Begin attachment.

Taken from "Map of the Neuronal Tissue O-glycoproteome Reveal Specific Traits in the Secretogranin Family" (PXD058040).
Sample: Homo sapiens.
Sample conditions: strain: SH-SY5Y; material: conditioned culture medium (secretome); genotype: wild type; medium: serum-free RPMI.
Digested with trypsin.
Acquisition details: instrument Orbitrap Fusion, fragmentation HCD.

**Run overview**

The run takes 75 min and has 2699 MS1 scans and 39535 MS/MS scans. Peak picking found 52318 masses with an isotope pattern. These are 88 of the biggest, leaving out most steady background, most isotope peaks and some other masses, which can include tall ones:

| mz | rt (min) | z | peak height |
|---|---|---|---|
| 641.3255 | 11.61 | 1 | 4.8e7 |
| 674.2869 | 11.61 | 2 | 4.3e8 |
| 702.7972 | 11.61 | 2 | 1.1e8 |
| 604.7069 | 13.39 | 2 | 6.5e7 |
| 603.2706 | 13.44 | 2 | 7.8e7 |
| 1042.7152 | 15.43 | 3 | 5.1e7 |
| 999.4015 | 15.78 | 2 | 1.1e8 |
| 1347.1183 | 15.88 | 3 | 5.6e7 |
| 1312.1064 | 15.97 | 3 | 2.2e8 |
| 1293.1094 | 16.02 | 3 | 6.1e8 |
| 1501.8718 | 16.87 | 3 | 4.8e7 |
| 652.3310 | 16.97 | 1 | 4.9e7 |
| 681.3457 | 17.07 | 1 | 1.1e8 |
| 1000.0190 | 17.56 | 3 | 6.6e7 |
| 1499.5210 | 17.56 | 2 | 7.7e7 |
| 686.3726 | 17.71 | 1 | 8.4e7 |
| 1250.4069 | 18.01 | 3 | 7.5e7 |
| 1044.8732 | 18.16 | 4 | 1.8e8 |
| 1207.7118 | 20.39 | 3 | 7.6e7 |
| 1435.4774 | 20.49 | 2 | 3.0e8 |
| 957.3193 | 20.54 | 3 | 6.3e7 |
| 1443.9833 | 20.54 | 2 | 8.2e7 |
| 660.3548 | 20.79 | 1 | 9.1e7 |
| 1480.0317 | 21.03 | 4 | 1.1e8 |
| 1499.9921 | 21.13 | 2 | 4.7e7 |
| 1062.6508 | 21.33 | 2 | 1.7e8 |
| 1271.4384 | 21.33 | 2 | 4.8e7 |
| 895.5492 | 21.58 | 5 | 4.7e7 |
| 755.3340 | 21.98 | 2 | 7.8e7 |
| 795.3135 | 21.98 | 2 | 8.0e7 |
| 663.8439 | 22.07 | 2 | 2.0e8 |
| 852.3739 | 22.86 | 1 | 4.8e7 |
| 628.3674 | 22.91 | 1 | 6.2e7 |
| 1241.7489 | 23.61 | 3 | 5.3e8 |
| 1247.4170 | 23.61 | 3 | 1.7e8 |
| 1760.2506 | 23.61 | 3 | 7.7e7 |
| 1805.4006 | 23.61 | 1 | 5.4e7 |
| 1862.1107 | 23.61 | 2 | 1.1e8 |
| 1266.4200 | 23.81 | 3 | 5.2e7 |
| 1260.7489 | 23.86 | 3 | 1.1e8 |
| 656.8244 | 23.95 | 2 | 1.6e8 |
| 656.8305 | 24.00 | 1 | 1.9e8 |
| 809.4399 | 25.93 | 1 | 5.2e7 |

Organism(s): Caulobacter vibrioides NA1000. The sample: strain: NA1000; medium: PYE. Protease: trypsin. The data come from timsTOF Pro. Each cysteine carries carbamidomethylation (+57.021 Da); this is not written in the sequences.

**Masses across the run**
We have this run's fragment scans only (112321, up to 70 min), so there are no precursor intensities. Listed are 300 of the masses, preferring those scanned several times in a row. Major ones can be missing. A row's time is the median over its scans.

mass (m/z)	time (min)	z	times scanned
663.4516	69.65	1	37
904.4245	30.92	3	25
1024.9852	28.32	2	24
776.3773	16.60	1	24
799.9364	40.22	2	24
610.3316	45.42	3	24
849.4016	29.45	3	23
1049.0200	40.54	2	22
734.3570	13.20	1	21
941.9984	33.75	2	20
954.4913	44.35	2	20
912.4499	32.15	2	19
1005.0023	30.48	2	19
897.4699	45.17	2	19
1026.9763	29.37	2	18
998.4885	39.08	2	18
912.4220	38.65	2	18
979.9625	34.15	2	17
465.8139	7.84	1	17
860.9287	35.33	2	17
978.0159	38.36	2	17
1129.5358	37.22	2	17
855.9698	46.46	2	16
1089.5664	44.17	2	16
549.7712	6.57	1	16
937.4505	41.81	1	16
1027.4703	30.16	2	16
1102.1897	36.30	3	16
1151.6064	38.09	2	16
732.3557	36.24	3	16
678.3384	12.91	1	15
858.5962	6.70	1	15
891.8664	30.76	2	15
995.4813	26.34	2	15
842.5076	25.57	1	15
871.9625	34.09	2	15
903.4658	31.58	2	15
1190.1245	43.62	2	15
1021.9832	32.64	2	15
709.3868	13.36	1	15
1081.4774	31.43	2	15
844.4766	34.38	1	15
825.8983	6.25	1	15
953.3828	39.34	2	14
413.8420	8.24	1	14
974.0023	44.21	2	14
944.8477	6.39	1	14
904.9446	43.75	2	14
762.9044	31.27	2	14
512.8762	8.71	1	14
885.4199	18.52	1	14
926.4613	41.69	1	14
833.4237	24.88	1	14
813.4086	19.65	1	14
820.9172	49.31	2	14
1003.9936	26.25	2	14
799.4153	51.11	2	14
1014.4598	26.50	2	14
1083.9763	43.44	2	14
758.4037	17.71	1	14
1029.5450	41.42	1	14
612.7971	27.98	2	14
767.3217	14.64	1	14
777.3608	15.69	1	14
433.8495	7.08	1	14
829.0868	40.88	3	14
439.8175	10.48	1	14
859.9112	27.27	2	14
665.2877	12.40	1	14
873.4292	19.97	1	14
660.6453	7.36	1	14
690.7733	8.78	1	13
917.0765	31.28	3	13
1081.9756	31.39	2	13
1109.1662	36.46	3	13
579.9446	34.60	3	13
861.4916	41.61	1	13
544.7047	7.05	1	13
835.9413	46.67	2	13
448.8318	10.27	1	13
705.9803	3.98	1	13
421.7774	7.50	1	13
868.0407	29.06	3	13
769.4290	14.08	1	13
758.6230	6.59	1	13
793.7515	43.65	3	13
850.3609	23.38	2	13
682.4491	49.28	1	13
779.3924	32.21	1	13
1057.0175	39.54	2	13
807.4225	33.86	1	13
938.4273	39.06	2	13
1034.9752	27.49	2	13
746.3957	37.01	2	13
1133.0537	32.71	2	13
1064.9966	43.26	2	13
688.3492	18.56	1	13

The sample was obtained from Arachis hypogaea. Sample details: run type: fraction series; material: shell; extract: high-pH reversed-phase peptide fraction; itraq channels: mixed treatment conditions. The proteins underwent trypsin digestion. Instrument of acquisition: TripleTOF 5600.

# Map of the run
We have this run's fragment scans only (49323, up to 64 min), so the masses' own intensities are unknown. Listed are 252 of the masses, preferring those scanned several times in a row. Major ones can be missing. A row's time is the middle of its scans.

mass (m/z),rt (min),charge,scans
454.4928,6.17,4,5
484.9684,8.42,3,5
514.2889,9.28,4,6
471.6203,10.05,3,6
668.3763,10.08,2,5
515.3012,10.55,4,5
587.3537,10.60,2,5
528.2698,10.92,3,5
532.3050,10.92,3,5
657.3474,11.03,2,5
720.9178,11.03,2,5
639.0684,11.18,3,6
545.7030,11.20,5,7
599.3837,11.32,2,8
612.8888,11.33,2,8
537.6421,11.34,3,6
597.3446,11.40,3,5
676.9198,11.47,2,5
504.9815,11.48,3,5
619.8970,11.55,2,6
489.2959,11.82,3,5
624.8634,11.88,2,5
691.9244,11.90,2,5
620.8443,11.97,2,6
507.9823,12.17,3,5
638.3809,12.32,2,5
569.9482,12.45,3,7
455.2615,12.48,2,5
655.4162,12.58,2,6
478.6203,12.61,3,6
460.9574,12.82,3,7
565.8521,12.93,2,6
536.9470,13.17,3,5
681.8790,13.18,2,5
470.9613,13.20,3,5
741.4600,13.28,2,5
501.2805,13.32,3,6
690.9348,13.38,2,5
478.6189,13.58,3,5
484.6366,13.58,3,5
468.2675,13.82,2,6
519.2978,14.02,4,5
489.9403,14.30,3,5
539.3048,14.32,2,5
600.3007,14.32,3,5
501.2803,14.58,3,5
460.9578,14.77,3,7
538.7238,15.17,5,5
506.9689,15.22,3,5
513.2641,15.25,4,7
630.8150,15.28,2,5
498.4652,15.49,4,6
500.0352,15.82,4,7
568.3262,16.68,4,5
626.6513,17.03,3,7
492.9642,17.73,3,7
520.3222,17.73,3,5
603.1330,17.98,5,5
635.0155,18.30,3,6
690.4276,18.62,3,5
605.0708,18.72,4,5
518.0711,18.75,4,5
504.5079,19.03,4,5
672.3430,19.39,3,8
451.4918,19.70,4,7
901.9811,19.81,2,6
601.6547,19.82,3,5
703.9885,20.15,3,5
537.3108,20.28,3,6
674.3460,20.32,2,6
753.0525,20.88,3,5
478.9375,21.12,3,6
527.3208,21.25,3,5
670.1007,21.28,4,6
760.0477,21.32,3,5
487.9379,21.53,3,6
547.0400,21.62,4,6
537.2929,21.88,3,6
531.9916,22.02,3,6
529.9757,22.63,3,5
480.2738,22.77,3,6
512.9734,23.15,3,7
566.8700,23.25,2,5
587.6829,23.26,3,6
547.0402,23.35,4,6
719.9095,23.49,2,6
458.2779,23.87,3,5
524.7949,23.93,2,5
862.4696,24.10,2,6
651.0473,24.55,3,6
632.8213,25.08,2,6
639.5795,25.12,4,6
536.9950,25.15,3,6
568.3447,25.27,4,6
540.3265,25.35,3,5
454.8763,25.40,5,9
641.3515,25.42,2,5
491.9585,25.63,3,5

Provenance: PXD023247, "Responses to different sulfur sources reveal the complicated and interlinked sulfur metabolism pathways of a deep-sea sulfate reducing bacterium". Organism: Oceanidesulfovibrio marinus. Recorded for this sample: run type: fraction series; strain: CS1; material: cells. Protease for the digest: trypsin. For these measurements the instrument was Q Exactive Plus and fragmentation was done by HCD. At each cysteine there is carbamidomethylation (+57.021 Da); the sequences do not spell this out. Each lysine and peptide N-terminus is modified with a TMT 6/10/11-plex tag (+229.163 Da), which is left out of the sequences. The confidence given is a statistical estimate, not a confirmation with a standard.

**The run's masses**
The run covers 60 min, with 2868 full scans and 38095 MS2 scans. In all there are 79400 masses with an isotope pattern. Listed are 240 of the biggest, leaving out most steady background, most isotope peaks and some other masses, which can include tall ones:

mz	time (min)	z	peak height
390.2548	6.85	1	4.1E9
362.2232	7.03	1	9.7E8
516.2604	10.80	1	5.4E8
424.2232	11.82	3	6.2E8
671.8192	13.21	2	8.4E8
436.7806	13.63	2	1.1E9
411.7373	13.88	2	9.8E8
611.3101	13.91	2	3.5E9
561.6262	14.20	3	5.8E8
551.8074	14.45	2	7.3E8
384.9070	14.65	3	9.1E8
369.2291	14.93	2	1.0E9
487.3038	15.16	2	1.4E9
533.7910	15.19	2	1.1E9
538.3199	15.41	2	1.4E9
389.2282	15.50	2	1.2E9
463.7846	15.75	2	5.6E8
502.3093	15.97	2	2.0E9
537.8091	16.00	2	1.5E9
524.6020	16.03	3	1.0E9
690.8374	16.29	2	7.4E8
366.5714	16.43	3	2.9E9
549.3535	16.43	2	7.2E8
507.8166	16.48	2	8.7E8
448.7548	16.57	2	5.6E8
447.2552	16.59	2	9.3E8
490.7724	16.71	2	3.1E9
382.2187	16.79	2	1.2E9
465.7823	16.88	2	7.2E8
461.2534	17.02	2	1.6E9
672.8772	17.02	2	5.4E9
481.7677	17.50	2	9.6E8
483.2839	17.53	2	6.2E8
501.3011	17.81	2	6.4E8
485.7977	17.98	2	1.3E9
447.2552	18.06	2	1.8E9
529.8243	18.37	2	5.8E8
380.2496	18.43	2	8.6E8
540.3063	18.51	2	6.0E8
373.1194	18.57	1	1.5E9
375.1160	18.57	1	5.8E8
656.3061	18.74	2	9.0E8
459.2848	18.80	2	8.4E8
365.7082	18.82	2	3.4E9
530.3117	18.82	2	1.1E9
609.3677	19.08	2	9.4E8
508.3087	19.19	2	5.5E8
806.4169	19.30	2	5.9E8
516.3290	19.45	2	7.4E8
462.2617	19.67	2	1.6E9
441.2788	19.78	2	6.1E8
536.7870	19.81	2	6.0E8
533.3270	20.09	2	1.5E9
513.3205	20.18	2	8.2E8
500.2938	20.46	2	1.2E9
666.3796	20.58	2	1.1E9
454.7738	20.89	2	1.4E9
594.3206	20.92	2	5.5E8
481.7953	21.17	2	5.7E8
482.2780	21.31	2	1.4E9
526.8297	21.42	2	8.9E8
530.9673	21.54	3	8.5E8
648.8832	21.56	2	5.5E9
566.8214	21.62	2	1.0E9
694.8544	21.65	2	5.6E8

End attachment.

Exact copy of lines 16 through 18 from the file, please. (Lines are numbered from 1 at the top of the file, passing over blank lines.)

| 999.4015 | 15.78 | 2 | 1.1e8 |
| 1347.1183 | 15.88 | 3 | 5.6e7 |
| 1312.1064 | 15.97 | 3 | 2.2e8 |